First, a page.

|Credit: Randall Munroe - xkcd.com|
Roughly speaking, the effect sizes used in Visible Learning are the amount of improvement a student would make in a year scaled to one standard deviation on a standardized test. By mapping all effects onto a common effect size scale you can compare the relative value of different techniques and theories.
Among Hattie's observations is the following:
Almost everything works. Ninety percent of all effect sizes in education are positive. Of the ten percent that are negative, about half are "expected" (e.g., effects of disruptive students); thus about 95 percent of all things we do have a positive influence on achievement. When teachers claim that they are having a positive effect on achievement or when a policy improves achievement this is almost a trivial claim: virtually everything works. One only needs a pulse and we can improve achievement. (Hattie, Visible Learning, p. 15)On Hattie's scale, a child simply living for a year with no schooling achieves an effect size of 0.15. "Maturation alone can account for much of the enhancement of learning." Being present in a classroom with a teacher results in effect sizes between 0.15 and 0.40. So, for an innovation to be interesting, it must result in an effect size substantially higher than 0.40. (Hattie, p. 16).
From the book, here are some selected influences with their rank and effect sizes.
|3||Teaching||Providing formative evaluation||0.90|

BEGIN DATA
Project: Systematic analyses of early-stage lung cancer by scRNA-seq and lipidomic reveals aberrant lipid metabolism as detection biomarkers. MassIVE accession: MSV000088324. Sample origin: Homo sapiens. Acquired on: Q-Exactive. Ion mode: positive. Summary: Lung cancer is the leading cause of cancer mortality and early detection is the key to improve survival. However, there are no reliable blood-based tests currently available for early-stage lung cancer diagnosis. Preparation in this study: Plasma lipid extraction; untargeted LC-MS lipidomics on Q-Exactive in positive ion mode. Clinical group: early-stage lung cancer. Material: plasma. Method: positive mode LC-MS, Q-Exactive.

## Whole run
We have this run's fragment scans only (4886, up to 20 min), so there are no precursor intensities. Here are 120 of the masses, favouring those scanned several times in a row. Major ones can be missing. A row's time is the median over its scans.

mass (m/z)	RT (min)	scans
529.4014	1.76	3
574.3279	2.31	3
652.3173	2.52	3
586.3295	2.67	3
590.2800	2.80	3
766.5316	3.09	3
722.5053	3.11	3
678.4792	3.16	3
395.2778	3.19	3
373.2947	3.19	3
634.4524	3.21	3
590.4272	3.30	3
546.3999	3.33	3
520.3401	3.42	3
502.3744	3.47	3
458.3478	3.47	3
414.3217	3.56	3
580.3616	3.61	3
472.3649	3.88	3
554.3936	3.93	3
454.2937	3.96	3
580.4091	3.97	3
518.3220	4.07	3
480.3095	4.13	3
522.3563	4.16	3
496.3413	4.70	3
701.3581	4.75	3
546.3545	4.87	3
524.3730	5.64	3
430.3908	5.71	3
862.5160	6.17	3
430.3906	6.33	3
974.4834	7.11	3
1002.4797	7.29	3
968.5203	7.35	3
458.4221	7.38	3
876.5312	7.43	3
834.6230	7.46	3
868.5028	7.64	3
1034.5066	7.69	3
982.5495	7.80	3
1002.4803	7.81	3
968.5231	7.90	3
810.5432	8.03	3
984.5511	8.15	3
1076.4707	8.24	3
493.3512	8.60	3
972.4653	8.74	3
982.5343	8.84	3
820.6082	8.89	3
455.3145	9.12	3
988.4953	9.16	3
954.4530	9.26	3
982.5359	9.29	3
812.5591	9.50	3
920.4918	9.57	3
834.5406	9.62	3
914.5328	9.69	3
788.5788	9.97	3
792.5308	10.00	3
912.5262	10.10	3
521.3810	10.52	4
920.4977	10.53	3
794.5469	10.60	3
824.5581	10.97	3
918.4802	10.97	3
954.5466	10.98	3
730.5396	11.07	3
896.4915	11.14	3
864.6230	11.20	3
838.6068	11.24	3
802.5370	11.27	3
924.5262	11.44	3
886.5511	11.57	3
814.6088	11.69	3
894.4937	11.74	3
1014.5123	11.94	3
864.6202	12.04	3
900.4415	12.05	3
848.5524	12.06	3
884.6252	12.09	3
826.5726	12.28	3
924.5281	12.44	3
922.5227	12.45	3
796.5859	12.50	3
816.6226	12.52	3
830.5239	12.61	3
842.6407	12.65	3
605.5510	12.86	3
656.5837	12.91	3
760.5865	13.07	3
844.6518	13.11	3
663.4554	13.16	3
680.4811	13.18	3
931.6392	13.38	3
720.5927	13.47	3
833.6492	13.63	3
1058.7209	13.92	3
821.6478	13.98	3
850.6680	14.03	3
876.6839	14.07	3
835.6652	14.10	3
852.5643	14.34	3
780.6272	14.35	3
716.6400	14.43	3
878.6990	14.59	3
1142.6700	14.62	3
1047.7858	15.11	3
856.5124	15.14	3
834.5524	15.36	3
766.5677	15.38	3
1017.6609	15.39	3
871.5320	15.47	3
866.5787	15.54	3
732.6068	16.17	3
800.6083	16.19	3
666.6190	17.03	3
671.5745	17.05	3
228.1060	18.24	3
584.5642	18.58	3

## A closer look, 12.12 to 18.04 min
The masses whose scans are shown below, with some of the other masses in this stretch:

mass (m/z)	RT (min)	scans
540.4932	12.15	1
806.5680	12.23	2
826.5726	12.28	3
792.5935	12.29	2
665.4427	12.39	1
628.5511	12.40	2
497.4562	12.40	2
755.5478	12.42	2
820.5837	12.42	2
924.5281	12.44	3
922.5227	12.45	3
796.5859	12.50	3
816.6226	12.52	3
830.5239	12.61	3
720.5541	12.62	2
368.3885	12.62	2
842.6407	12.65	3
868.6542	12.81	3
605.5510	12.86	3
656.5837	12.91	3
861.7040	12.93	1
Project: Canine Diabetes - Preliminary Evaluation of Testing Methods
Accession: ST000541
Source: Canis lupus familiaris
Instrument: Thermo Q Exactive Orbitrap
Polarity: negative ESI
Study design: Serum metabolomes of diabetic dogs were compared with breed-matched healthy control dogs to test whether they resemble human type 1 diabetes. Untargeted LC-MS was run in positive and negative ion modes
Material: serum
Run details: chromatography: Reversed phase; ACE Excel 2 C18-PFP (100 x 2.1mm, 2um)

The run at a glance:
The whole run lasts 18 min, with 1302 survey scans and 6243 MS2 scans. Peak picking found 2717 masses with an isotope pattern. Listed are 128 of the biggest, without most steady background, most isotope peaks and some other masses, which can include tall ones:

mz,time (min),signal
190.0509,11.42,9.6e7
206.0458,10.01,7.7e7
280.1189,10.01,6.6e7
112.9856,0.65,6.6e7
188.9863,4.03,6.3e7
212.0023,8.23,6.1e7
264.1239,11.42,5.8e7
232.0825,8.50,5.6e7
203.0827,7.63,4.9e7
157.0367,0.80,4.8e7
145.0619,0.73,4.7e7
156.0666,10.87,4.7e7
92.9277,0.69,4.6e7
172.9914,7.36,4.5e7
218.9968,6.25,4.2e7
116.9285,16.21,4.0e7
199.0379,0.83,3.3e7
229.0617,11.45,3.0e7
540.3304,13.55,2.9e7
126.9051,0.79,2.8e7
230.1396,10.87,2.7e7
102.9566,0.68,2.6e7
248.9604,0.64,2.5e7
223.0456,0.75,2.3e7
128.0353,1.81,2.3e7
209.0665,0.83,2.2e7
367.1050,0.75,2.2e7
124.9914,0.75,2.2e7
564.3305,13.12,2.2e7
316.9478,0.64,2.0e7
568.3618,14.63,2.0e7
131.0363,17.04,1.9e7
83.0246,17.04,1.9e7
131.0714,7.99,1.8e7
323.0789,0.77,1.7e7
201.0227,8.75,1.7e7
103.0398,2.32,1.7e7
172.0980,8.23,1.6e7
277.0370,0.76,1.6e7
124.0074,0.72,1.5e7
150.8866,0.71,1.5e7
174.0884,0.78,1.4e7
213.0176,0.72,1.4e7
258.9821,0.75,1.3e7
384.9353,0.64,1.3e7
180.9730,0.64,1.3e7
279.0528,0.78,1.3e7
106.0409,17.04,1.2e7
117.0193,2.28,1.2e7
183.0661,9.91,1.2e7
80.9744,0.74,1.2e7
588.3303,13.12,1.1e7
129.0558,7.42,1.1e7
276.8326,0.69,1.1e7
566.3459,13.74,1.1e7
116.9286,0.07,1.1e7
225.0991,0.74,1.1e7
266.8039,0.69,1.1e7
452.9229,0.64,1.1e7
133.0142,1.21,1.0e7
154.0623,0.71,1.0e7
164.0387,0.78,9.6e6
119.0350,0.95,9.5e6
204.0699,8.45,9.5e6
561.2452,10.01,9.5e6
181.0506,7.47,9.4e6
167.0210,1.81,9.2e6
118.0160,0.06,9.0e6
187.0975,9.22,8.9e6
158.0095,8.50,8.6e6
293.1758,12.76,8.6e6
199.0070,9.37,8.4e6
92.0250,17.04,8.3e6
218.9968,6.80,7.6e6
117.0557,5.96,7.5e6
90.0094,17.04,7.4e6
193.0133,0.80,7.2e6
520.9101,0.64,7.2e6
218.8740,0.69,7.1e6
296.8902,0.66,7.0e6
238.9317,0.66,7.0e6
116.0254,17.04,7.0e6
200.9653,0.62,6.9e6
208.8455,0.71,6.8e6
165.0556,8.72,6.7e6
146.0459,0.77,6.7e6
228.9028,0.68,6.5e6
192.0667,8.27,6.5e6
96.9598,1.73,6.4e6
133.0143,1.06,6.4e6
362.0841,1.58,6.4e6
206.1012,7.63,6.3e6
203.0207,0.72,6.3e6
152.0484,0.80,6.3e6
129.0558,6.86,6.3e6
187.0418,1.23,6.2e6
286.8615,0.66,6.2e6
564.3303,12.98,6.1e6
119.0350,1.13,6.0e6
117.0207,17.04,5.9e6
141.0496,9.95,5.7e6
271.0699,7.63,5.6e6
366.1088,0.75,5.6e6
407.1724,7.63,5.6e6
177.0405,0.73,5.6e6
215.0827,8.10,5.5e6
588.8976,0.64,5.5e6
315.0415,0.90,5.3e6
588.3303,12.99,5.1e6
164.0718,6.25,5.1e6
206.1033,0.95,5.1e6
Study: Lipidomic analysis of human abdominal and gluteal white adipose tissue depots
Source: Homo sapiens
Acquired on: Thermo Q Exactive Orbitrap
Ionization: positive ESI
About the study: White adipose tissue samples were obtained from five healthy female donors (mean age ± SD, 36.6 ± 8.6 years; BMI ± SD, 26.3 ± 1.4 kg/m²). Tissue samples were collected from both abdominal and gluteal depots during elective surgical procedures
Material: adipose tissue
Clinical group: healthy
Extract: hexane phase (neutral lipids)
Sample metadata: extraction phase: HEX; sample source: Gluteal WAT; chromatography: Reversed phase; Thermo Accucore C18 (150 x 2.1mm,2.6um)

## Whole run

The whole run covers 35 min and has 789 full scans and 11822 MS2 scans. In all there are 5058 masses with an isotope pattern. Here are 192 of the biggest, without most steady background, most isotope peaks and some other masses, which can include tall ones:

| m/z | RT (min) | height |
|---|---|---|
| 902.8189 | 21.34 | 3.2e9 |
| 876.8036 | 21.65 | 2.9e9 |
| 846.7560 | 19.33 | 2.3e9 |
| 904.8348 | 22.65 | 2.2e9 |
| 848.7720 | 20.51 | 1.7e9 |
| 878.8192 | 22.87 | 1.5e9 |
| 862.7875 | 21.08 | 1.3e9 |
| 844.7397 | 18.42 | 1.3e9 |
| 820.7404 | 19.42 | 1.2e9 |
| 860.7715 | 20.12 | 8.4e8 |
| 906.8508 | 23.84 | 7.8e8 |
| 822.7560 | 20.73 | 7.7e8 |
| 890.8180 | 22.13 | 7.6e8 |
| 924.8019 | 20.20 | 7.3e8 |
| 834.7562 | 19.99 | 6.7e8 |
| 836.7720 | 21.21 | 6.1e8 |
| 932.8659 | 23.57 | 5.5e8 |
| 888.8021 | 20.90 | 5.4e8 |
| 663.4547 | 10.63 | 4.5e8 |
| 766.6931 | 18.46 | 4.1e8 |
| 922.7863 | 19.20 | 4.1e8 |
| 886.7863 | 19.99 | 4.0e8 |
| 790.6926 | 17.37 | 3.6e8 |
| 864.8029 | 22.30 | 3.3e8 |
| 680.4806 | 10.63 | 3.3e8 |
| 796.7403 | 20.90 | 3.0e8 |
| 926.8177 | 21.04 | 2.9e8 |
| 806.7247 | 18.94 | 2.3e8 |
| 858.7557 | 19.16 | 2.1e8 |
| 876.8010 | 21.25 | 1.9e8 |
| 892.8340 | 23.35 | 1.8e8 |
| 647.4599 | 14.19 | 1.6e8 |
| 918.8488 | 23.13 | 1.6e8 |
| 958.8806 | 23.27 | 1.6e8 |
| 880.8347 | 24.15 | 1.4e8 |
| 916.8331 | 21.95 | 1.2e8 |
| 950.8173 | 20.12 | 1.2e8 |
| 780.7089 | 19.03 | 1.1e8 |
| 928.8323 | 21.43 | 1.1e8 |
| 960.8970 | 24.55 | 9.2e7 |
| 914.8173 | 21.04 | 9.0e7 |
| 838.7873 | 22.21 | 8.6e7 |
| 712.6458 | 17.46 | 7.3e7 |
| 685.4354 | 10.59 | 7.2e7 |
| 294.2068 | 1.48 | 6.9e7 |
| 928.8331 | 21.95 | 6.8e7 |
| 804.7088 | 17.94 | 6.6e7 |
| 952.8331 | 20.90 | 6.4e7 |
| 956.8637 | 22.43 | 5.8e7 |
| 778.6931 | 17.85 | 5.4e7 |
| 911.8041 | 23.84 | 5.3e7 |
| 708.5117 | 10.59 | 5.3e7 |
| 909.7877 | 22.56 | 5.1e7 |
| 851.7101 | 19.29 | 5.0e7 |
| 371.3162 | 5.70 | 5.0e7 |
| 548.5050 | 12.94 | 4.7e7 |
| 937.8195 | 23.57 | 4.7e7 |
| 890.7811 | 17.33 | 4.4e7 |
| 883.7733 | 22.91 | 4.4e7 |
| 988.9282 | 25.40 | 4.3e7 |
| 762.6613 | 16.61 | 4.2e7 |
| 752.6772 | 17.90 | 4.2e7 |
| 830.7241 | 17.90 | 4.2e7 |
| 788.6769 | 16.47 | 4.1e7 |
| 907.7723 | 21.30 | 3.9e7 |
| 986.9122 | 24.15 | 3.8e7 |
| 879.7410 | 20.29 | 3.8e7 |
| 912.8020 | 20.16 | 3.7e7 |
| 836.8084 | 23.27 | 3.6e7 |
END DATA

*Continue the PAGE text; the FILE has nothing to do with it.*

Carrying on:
|7||Teaching||Comprehensive interventions for learning disabled||0.77|
|56||Teacher||Quality of teaching||0.44|
|62||Teaching||Matching style of learning||0.41|
|81||Student||Drugs (e.g. for ADHD)||0.33|
|133||School||Open vs. traditional||0.01|
There's a ton of stuff to chew on here. Far more than I can do justice in a blog post. Hattie has between one half and five pages for each of the 138 effects and there is nuance that the numbers don't capture. I'll just make a few observations:
- The top five influences all involve adapting the experience according to individual student needs.
- Charter schools, something I favor, have an unimpressive effect size of 0.20. But charters were intended to enable experimentation. So we should expect them to average similar to conventional public schools but with a much larger standard deviation. Recent studies seem to confirm that expectation. And studies are starting to identify what factors distinguish the high-performing charters from other schools.
- Smaller schools help somewhat while the impact of smaller classes is minimal. That's probably because most small-class initiatives dilute their impact by with a consequential reduction in teacher experience.
- Feedback loops, among my favorite topics, appear at #10 with an effect size of 0.73.
- Home and socioeconomic status have a huge impact. But other factors are bigger so it should be possible to overcome the achievement gap in the school.
- Phonics Instruction has an effect size of 0.60 while Whole Language has one tenth that effect. There's much to be said for Whole Language and I tend to agree with its constructivist roots but not at the expense of phonics.